Pontiac renovations, part 27.

With the engine and transmission back together, I decided to finish up doing the things that are difficult to do with the engine installed.

Looming tape

I wrapped the wires that are now in place (lights and such) and tidied up under the hood.

Delco 10si alternator ident

I undid the clamp bolt and cleaned up the body of the alternator. 1100542 shows it’s a Delco 10SI, 63 Amp remanufactured unit.

Alternator in pieces

I stripped the alternator down, thankfully Delco have the manuals online for their older models. There are 4 individual parts inside the end case; the rectifier bridge (silver finned heat sink), a capacitor, the voltage regulator (white plastic) and diode trio (orange).

The principle of the alternator is moderately simple. A magnetic field in the armature, created by passing an electrical current through a couple wound around it, rs rotated by the engine next to a series of wound coils (stator). As it moves past each coil winding, the change in magnetic flux generates an electrical current in the coil winding. As the magnetic field moves towards the coil, a positive field is created, as it moves away, a negative one is created. There are usually 3 windings (either in a Y or Delta configuration) so an alternator creates 3-phase alternating current. This is no good for a car battery which is direct current, so it is rectified through a bridge rectifier set of diodes before it’s connected to the battery.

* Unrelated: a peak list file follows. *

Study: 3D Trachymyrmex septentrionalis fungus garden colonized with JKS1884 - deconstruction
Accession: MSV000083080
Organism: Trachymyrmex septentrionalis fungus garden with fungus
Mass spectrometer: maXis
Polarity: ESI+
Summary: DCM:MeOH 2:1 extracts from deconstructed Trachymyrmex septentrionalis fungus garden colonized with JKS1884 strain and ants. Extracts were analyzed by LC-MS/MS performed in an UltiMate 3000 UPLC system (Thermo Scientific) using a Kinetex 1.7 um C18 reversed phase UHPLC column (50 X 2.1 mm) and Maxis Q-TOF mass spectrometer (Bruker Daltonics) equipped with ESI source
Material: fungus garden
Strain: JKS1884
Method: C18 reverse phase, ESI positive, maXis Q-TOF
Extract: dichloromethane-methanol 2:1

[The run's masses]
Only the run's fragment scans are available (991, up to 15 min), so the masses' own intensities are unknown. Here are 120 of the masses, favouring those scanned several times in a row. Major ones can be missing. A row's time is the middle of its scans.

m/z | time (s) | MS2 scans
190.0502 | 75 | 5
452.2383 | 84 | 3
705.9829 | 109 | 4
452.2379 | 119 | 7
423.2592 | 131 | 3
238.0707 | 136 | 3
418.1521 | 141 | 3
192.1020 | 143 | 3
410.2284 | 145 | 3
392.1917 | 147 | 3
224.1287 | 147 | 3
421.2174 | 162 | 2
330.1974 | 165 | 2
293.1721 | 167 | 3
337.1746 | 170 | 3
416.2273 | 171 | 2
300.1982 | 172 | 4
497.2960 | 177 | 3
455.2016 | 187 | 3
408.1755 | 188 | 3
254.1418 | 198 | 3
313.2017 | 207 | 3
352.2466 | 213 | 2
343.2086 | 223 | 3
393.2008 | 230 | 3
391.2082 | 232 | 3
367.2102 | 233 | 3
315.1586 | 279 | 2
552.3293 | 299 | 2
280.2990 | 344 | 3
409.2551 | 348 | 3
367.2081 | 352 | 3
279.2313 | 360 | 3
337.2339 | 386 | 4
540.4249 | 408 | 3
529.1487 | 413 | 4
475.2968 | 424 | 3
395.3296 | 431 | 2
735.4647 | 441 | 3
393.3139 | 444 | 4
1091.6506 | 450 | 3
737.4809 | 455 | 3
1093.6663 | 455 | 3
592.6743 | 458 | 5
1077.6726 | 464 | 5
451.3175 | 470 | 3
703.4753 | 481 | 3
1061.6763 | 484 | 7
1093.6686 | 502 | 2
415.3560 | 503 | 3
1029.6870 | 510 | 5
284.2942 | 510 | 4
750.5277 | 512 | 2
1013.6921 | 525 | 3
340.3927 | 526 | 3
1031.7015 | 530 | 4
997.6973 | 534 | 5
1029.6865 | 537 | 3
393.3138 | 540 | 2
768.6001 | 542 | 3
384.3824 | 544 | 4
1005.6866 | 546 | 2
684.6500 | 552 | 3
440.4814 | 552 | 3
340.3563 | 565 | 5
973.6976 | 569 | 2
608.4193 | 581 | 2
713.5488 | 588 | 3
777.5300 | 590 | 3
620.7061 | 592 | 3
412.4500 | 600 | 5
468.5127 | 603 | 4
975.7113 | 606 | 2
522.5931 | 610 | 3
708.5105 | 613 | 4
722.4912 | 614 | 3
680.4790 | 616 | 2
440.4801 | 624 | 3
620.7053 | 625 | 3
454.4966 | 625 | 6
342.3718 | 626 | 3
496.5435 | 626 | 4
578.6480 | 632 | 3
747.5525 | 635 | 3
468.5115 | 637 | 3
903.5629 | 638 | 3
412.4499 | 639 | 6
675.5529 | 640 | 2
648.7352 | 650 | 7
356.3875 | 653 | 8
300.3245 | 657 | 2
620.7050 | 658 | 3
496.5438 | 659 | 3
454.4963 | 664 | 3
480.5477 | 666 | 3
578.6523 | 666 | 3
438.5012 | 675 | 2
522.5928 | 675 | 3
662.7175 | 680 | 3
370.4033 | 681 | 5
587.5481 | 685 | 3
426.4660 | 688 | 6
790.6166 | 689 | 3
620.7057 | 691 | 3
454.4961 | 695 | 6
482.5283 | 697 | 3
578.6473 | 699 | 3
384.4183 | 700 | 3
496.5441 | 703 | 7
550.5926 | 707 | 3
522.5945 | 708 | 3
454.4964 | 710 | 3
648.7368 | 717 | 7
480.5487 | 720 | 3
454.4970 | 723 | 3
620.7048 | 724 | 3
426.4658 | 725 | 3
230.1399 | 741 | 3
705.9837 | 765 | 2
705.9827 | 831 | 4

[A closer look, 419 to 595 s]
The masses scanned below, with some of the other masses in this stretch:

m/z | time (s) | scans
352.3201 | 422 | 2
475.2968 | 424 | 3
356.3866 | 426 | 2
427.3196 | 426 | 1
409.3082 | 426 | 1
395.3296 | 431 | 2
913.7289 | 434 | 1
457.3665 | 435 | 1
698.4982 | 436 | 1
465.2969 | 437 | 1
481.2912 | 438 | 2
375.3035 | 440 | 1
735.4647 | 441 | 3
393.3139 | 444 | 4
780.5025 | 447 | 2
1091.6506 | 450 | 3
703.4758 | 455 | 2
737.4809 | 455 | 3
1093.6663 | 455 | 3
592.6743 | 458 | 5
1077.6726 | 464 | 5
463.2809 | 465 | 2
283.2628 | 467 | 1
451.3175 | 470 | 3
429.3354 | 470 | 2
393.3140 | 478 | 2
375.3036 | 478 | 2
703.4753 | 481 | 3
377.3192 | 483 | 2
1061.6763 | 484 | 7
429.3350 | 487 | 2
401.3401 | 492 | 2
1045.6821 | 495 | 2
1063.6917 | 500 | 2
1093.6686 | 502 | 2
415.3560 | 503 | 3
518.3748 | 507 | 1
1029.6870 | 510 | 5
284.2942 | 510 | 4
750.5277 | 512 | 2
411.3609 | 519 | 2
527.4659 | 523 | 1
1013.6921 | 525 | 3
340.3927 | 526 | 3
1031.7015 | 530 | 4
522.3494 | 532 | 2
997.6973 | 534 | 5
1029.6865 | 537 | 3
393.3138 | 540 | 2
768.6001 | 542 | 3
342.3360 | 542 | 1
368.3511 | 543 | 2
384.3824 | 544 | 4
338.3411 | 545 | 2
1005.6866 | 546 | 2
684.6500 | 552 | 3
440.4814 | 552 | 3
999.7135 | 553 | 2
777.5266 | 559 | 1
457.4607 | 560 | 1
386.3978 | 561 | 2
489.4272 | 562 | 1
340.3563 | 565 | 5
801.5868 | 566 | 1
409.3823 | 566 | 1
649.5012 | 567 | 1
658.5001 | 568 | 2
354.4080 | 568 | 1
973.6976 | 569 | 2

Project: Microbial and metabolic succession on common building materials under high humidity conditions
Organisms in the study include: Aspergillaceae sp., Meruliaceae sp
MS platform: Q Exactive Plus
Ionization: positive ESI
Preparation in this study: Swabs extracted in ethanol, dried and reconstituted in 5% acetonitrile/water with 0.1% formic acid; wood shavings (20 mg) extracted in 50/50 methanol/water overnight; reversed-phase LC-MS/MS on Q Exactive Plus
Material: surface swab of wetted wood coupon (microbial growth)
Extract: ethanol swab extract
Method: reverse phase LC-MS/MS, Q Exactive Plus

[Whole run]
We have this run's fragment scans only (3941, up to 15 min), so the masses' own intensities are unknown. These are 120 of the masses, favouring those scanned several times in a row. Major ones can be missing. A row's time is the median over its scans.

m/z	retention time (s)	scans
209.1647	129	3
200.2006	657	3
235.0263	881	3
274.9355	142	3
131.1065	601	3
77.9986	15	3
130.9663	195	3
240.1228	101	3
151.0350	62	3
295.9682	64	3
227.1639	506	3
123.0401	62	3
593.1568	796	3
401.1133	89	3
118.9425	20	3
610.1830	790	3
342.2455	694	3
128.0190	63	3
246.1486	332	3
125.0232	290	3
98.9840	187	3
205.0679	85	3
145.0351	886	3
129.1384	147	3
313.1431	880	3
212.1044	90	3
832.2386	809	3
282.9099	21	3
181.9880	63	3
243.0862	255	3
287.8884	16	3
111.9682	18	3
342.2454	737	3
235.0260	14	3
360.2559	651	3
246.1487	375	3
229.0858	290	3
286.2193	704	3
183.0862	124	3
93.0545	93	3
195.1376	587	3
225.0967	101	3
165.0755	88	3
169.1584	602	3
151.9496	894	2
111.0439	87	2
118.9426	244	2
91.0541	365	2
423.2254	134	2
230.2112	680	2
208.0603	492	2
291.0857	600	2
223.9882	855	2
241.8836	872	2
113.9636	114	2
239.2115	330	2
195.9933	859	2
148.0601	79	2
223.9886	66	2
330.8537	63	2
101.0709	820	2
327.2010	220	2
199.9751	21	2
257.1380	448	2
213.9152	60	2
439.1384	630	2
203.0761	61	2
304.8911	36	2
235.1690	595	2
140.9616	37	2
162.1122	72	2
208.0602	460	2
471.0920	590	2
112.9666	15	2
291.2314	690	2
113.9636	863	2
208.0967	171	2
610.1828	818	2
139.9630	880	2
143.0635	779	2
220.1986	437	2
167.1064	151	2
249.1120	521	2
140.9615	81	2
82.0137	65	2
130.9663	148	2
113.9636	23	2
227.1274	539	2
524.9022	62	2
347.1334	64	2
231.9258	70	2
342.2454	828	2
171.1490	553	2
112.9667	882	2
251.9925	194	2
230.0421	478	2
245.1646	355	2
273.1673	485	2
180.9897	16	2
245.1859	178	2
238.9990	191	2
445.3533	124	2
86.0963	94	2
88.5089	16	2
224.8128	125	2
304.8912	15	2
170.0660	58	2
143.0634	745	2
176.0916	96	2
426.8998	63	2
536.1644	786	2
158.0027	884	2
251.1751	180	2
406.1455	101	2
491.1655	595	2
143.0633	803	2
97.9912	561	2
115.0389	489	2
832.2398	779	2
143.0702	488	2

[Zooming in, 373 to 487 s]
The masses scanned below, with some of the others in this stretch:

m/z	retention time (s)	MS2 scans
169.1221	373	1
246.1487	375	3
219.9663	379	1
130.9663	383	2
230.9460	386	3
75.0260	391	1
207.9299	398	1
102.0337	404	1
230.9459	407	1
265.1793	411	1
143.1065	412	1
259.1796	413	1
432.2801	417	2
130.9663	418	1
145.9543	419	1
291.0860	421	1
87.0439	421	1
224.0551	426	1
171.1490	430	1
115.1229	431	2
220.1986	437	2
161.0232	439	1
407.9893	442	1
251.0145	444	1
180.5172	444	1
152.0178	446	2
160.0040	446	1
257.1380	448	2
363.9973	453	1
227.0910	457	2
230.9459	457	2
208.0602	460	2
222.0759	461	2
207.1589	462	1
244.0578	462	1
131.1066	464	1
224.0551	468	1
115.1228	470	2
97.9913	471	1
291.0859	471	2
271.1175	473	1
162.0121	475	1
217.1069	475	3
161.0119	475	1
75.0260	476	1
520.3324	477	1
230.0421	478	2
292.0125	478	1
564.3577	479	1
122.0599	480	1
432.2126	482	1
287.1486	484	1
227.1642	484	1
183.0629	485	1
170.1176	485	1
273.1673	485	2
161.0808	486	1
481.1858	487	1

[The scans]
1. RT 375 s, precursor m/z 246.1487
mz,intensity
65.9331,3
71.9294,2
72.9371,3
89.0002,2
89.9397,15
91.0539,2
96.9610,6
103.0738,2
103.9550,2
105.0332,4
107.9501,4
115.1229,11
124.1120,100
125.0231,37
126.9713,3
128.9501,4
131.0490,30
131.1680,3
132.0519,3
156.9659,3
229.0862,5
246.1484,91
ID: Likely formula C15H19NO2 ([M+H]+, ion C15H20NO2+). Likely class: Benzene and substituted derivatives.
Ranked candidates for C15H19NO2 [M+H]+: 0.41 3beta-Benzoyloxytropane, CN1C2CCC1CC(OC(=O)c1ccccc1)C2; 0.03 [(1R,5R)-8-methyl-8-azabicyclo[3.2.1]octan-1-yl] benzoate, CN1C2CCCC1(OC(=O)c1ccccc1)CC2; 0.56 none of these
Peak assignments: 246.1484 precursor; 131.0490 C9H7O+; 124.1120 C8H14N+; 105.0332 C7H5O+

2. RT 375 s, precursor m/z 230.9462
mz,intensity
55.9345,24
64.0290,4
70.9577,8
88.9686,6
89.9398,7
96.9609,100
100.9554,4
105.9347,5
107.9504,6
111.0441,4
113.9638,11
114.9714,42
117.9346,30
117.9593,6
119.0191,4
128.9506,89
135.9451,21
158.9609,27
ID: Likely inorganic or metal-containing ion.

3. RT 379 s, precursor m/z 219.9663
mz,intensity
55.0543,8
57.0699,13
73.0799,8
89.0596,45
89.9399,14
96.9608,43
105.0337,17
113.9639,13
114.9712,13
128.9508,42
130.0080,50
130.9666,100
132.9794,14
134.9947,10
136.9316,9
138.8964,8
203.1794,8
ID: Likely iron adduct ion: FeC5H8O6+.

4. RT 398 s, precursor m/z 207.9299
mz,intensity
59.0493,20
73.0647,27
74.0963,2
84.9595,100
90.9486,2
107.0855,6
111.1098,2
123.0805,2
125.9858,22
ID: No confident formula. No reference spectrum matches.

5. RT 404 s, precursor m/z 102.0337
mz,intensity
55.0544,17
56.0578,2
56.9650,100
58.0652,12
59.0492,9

This output is connected through the diode trio to the voltage regulator. The voltage regulator changes how much current passes through the winding in the armature, making the magnetic field stronger or weaker depending on how much voltage the stator coil windings produce.

The diode trio tested bad- two of the diodes are open circuit (do not conduct at all) and one doesn’t diode any more so that should be the root cause of the alternator not charging. The voltage regulator isn’t getting the voltage it needs from the output so isn’t applying voltage to the armature winding and the alternator is producing very little charge.